Many baby boomers are headed for an uncertain retirement.
a new report by the Stanford Center on Longevity.
Nearly one-third of baby boomers had no money saved in retirement plans in 2014, when they were on average 58 years old, according to the researchers. (They analyzed data at various ages using multiple nationally representative surveys.)
Among boomers with positive balances, the median savings was around $200,000. Experts have said people may need a nest egg of more than $1 million to carry them through a 30-year retirement.
There are currently more than 70 million baby boomers — the generation defined by people born between 1946 and 1964 — in the United States, according to the Pew Research Center.
That many people could exit the workforce unprepared, the researchers note, could have profound consequences for the well-being of these individuals and society. “Boomers who run out of funds towards the end of life will either fall back on children, who by then will be in their 50s and 60s, or the social safety network,” said Jialu Streeter, a research scientist at Stanford.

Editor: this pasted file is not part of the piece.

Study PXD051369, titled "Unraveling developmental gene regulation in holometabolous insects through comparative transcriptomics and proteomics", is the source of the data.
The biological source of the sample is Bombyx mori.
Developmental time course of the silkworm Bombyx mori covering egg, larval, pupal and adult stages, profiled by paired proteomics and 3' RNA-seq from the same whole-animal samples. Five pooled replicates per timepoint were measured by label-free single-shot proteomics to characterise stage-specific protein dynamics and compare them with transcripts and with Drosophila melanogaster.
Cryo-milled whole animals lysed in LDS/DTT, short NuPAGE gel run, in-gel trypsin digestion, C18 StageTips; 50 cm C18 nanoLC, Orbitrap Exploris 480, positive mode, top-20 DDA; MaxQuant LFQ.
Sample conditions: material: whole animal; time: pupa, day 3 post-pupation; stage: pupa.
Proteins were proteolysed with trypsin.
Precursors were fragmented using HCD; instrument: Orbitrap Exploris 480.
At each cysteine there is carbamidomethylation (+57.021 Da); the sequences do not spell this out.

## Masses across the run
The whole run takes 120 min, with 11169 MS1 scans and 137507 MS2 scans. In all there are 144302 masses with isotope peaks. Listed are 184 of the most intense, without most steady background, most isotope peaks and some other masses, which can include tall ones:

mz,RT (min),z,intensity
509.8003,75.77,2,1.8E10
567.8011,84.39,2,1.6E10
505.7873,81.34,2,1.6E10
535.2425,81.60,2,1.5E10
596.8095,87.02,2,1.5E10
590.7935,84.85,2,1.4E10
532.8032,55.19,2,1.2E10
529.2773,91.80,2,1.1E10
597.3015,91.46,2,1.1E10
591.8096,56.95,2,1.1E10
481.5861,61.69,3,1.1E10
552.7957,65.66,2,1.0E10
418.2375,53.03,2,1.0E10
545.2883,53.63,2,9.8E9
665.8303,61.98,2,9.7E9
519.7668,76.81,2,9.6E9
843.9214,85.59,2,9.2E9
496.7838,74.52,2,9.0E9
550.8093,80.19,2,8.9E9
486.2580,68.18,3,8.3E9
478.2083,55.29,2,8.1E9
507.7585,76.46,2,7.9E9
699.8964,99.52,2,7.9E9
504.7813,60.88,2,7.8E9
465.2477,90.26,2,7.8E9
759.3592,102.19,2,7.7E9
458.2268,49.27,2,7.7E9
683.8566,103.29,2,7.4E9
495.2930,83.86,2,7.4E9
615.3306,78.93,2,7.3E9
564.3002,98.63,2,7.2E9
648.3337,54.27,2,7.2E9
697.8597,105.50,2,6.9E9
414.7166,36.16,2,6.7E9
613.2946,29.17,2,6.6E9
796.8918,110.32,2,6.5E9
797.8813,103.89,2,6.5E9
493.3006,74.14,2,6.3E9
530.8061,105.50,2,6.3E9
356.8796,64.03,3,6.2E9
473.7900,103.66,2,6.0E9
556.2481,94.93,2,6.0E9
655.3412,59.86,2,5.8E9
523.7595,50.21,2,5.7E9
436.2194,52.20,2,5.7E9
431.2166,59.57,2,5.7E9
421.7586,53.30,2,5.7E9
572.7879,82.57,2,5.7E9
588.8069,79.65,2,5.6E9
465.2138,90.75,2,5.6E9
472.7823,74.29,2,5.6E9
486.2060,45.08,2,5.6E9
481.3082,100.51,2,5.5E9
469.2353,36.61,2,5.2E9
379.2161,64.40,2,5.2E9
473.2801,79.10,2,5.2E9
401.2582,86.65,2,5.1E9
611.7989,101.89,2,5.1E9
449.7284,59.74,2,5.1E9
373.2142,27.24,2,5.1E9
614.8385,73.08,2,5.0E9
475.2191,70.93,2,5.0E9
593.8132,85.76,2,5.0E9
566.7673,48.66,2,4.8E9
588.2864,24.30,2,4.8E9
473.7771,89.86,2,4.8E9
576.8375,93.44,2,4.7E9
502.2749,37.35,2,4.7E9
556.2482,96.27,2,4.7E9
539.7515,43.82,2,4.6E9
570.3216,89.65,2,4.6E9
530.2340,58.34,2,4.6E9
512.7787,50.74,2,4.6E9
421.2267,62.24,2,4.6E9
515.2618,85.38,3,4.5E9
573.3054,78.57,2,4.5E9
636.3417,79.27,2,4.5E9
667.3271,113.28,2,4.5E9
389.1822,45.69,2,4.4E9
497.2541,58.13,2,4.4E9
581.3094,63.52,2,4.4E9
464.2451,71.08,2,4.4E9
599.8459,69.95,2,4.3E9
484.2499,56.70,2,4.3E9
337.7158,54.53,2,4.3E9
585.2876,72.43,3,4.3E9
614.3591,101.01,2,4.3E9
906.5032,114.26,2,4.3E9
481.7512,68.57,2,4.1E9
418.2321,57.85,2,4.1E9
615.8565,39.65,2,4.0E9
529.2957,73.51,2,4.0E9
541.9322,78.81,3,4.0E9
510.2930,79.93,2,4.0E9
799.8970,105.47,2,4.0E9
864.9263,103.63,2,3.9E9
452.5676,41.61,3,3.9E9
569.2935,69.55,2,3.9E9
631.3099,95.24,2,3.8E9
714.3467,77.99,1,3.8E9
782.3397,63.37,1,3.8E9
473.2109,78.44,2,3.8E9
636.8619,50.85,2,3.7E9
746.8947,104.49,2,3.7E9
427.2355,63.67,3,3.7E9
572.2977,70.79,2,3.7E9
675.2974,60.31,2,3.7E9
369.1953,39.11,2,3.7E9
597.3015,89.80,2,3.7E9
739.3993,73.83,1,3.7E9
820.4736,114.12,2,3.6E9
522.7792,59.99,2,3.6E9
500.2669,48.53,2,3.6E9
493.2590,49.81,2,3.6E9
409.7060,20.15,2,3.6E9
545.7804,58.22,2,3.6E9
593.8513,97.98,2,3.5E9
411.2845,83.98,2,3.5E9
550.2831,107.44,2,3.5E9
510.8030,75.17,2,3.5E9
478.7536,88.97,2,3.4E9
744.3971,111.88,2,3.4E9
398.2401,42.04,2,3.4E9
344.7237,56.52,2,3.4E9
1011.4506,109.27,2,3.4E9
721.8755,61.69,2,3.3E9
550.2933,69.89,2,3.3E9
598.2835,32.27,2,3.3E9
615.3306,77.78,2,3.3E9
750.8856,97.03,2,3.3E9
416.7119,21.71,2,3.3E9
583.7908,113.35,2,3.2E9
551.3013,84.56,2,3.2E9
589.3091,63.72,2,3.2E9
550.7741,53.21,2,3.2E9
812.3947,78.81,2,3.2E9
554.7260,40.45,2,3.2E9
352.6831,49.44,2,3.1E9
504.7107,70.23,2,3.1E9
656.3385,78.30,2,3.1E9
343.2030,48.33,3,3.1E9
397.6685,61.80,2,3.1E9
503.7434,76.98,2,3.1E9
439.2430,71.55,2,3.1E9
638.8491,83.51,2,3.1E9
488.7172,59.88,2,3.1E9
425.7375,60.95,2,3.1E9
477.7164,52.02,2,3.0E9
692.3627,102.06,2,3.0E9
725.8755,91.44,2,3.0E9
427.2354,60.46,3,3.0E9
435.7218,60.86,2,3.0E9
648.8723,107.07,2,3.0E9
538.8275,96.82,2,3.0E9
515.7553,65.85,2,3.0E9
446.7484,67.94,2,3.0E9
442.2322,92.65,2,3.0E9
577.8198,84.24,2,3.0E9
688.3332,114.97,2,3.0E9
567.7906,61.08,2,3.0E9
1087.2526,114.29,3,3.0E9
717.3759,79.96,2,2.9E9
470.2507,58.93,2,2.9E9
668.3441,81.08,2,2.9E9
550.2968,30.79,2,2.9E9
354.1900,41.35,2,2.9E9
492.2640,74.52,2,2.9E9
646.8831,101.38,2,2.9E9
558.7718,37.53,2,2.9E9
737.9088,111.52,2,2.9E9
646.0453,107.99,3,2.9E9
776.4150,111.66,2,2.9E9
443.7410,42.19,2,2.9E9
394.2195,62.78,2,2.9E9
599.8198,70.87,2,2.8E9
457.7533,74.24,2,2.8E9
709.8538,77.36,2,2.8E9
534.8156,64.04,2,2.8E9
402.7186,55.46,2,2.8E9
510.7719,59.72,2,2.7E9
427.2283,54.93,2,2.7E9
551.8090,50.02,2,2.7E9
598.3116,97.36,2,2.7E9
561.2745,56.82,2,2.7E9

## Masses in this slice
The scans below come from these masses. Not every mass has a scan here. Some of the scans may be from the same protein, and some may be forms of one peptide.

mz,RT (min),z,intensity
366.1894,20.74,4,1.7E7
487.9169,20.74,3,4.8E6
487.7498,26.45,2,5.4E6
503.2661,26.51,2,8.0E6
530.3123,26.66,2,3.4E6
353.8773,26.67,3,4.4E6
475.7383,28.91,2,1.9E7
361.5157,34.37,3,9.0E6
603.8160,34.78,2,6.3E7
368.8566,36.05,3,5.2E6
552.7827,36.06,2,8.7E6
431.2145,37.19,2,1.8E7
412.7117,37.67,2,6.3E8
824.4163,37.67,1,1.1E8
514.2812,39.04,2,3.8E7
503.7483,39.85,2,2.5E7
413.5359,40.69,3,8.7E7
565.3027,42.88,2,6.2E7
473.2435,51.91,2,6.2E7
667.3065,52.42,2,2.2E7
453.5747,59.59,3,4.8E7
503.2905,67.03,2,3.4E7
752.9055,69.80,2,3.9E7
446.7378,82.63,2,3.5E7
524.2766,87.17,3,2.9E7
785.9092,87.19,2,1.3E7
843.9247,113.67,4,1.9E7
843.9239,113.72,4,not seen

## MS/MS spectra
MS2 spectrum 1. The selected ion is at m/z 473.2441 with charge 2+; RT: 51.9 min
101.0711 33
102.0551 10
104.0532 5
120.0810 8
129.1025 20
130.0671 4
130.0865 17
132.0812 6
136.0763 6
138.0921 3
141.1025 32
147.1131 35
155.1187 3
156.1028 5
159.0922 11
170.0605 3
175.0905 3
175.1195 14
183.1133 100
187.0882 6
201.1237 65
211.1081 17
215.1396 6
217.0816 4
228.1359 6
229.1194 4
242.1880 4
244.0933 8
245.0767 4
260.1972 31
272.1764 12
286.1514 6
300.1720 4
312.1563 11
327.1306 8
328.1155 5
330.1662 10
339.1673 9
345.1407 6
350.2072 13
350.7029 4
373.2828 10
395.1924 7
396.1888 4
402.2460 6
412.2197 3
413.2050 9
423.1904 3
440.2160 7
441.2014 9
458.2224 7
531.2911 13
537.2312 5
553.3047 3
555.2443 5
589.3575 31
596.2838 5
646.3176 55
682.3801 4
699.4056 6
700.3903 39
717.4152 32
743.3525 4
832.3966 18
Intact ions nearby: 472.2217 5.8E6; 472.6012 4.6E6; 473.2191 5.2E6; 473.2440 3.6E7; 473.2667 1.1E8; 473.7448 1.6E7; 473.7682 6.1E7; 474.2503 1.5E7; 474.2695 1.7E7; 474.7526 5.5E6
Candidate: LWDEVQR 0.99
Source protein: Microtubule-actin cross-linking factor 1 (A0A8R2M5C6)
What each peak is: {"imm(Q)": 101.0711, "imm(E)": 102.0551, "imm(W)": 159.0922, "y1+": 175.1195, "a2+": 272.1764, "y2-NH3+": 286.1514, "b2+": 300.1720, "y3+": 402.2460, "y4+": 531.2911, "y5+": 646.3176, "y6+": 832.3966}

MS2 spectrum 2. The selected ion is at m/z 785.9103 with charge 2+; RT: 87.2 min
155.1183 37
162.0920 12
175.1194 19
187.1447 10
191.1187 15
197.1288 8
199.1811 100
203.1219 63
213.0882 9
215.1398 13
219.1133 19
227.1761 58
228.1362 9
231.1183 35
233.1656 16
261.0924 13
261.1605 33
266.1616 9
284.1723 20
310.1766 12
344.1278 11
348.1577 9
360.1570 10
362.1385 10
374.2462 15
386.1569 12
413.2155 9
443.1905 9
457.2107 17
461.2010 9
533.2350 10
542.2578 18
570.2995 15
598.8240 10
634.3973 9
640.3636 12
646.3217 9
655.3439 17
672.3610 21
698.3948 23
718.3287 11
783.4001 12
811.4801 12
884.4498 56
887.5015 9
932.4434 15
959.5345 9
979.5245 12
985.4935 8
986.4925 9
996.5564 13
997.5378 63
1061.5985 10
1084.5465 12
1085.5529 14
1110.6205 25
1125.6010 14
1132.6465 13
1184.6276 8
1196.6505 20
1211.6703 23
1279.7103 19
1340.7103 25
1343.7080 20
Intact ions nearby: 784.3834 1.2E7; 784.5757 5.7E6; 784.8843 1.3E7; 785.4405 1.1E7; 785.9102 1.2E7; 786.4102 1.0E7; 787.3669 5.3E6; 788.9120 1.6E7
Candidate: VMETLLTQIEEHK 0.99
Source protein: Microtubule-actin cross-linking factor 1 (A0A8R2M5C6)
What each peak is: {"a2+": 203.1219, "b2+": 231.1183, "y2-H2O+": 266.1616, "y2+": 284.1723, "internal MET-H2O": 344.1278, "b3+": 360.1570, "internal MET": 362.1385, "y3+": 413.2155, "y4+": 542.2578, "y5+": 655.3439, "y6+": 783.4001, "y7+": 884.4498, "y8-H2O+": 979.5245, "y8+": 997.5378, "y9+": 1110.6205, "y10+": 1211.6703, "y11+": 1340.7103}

Baby boomers are likely to face old age not just with less money in savings, but with more expenses than prior generations, too.
The average out-of-pocket health-care spending by people with Medicare was more than 40 percent of the average Social Security income in 2013, according to the Kaiser Family Foundation.
Debt is yet another problem for baby boomers. On average, they’re more than $110,000 in the red, a burden over 50 percent higher than the amount carried by people born in the 1930s.
One-third of homeowners over the age of 65 were still paying off a mortgage in 2012, compared with less than a quarter of people in 1998 — and the median amount they owed nearly doubled to $82,000 from $44,000.
Meanwhile, the number of people aged 60 and older with student debt quadrupled between 2005 and 2015, to 2.8 million from 700,000.
Increased debt levers and expenses coupled with less savings will make it hard for baby boomers to leave work at 65 and maintain their pre-retirement standard of living, the researchers note.
“They may need to consider working longer, reduce their standard of living, and make smart choices regarding Social Security and deploying their savings in retirement,” Streeter said.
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